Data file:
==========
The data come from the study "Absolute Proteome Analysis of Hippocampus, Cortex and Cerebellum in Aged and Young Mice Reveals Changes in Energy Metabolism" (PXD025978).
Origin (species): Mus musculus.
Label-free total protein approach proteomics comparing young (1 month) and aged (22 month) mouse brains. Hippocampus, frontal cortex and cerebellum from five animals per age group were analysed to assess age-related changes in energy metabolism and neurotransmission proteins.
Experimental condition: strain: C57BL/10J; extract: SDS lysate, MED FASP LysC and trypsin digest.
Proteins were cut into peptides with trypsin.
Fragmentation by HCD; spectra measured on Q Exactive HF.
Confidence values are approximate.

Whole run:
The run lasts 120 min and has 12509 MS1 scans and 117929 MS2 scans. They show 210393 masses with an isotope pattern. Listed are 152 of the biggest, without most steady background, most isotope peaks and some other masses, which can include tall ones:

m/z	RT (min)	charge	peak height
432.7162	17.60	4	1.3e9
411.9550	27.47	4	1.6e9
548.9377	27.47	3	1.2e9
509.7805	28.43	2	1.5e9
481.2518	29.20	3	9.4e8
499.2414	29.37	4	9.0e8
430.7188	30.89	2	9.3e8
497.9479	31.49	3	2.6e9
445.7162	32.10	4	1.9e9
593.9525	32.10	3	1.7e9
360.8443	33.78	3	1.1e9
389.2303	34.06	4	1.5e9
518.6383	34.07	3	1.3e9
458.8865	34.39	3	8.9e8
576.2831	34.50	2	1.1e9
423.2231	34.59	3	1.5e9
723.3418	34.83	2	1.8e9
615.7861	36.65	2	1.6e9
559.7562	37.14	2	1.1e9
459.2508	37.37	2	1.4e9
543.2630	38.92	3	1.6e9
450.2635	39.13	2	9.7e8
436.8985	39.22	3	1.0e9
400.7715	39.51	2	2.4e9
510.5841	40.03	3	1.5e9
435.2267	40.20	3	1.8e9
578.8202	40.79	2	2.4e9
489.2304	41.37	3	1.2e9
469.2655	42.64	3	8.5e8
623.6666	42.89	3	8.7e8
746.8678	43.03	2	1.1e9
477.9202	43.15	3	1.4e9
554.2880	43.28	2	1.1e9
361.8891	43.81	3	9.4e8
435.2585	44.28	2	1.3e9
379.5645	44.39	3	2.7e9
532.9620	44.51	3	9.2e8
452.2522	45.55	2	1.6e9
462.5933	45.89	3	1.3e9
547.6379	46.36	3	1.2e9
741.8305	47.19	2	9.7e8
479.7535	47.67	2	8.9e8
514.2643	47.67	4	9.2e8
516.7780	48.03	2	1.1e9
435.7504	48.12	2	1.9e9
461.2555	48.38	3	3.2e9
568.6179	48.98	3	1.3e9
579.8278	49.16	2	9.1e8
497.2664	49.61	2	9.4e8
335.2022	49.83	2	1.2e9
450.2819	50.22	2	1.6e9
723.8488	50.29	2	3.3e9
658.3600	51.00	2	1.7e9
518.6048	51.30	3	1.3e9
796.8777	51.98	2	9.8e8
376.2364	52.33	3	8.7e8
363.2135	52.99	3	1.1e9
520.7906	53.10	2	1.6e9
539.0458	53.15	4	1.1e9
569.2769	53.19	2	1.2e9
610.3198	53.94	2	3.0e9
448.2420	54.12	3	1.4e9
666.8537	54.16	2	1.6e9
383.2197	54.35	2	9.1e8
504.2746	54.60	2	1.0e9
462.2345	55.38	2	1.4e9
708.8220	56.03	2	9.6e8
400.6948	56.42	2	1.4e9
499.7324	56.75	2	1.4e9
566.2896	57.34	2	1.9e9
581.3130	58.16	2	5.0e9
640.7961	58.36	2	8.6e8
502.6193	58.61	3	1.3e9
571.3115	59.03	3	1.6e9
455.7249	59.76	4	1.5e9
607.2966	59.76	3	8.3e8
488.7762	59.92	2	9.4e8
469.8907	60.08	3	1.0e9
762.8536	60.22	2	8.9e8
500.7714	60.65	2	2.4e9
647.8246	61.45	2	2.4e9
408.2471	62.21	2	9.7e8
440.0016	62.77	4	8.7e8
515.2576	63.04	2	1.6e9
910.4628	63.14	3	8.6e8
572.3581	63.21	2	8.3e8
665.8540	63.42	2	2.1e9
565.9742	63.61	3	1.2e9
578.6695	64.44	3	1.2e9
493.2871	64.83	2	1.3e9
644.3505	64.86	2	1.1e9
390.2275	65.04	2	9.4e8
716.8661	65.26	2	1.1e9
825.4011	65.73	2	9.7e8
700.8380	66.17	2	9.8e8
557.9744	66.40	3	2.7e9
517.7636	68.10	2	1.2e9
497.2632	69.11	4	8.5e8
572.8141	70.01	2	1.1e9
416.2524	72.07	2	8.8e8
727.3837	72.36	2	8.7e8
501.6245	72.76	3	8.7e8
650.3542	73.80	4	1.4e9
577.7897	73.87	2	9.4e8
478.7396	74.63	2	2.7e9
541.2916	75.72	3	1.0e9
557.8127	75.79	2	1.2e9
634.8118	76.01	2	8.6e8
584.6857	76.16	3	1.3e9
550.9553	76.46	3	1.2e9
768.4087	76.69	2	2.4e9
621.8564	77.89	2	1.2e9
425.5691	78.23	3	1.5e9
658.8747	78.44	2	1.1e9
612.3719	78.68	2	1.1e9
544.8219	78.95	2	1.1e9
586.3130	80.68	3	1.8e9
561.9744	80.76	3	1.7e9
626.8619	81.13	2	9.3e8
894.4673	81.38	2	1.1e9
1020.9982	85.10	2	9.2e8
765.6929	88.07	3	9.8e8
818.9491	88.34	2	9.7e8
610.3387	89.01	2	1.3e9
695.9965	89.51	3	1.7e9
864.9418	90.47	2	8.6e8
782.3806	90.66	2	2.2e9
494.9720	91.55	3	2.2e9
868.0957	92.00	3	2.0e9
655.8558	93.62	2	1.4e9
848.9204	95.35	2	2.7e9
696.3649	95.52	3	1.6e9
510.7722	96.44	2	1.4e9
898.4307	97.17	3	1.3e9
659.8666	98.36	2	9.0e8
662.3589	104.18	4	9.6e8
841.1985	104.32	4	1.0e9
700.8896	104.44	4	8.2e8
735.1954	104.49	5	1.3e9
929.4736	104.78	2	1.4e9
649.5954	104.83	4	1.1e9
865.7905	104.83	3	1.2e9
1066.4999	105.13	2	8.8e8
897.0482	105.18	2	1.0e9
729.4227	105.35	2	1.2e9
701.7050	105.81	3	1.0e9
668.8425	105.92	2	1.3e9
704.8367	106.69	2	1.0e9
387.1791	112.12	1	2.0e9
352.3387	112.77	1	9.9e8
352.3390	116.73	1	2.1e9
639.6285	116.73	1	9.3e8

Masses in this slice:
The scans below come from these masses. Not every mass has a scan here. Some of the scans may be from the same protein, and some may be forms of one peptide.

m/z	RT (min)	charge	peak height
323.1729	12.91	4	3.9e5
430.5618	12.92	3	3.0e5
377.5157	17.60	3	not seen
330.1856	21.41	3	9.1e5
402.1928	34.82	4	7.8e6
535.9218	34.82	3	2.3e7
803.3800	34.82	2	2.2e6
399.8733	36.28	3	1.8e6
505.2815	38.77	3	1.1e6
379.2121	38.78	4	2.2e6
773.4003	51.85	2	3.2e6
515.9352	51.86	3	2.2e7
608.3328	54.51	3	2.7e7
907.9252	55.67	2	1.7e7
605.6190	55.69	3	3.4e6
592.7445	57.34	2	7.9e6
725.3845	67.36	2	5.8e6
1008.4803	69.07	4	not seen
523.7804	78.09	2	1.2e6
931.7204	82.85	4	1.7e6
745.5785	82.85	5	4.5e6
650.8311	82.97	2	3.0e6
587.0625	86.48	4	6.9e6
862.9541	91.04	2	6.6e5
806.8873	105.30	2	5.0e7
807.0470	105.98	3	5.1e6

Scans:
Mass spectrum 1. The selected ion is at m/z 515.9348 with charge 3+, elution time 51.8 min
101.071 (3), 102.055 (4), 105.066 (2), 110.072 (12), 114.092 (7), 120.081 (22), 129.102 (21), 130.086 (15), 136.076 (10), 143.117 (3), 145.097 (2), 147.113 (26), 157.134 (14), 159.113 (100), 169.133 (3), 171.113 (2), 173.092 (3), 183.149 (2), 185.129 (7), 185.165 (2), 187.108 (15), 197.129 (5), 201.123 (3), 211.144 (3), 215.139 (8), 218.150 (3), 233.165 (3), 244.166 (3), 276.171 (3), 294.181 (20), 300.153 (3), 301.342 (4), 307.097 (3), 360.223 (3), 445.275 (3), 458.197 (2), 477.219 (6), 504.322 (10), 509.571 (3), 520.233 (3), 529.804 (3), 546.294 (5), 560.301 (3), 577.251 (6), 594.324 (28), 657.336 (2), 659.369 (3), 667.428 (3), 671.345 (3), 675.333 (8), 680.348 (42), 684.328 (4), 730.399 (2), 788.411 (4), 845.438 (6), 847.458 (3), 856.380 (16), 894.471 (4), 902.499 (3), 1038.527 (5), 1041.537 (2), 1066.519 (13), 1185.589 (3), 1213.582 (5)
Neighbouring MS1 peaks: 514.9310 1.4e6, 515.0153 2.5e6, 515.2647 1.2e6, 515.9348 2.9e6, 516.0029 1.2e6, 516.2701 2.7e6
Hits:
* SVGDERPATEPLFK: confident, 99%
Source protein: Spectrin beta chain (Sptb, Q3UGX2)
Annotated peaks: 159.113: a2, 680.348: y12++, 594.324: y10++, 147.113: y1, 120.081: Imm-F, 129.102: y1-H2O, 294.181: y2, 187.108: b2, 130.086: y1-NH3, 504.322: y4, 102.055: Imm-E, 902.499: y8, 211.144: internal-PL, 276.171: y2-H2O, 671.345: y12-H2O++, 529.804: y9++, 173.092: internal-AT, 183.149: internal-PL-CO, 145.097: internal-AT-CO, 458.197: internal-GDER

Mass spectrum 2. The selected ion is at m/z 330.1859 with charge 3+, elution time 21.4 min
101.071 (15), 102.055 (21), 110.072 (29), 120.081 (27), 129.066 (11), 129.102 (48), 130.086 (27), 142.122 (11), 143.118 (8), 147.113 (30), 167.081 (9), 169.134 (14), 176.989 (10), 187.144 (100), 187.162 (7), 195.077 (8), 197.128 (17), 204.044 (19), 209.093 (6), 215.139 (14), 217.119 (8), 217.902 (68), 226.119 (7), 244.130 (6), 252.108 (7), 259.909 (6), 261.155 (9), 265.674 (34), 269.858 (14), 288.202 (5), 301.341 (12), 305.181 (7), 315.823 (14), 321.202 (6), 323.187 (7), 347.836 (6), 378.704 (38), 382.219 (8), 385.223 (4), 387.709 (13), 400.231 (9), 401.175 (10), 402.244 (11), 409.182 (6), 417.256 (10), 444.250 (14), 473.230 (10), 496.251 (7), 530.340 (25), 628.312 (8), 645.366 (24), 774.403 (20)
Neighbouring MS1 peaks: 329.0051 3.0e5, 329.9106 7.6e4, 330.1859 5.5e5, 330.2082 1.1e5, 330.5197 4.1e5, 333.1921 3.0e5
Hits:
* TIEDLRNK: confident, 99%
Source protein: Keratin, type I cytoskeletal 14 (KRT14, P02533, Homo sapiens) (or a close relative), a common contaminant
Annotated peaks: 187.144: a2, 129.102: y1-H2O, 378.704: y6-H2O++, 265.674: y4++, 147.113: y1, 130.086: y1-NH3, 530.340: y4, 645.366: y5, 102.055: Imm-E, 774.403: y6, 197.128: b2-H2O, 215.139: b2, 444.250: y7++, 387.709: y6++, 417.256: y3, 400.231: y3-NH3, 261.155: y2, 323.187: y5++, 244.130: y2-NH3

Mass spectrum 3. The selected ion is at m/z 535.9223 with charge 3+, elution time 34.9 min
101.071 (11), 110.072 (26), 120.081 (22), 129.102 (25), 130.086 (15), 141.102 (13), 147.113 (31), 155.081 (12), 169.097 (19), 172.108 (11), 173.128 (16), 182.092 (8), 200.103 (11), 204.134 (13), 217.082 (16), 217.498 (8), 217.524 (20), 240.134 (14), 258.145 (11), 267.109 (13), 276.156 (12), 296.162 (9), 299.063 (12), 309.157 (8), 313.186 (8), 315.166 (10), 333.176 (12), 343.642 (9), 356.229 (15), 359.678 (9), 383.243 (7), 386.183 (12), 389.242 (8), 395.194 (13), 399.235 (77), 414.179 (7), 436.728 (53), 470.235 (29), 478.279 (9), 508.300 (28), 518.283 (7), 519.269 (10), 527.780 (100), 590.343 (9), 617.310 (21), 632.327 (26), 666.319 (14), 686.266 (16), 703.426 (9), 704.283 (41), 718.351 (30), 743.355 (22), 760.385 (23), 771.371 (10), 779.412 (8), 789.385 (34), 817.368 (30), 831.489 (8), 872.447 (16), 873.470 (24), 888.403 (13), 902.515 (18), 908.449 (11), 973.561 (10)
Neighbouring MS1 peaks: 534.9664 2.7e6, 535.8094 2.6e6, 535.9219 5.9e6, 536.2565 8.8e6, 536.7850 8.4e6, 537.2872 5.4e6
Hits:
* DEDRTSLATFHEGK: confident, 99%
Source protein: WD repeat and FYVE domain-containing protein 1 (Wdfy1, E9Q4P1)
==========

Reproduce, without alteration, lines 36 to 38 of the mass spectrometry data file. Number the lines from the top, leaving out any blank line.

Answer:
435.2267	40.20	3	1.8e9
578.8202	40.79	2	2.4e9
489.2304	41.37	3	1.2e9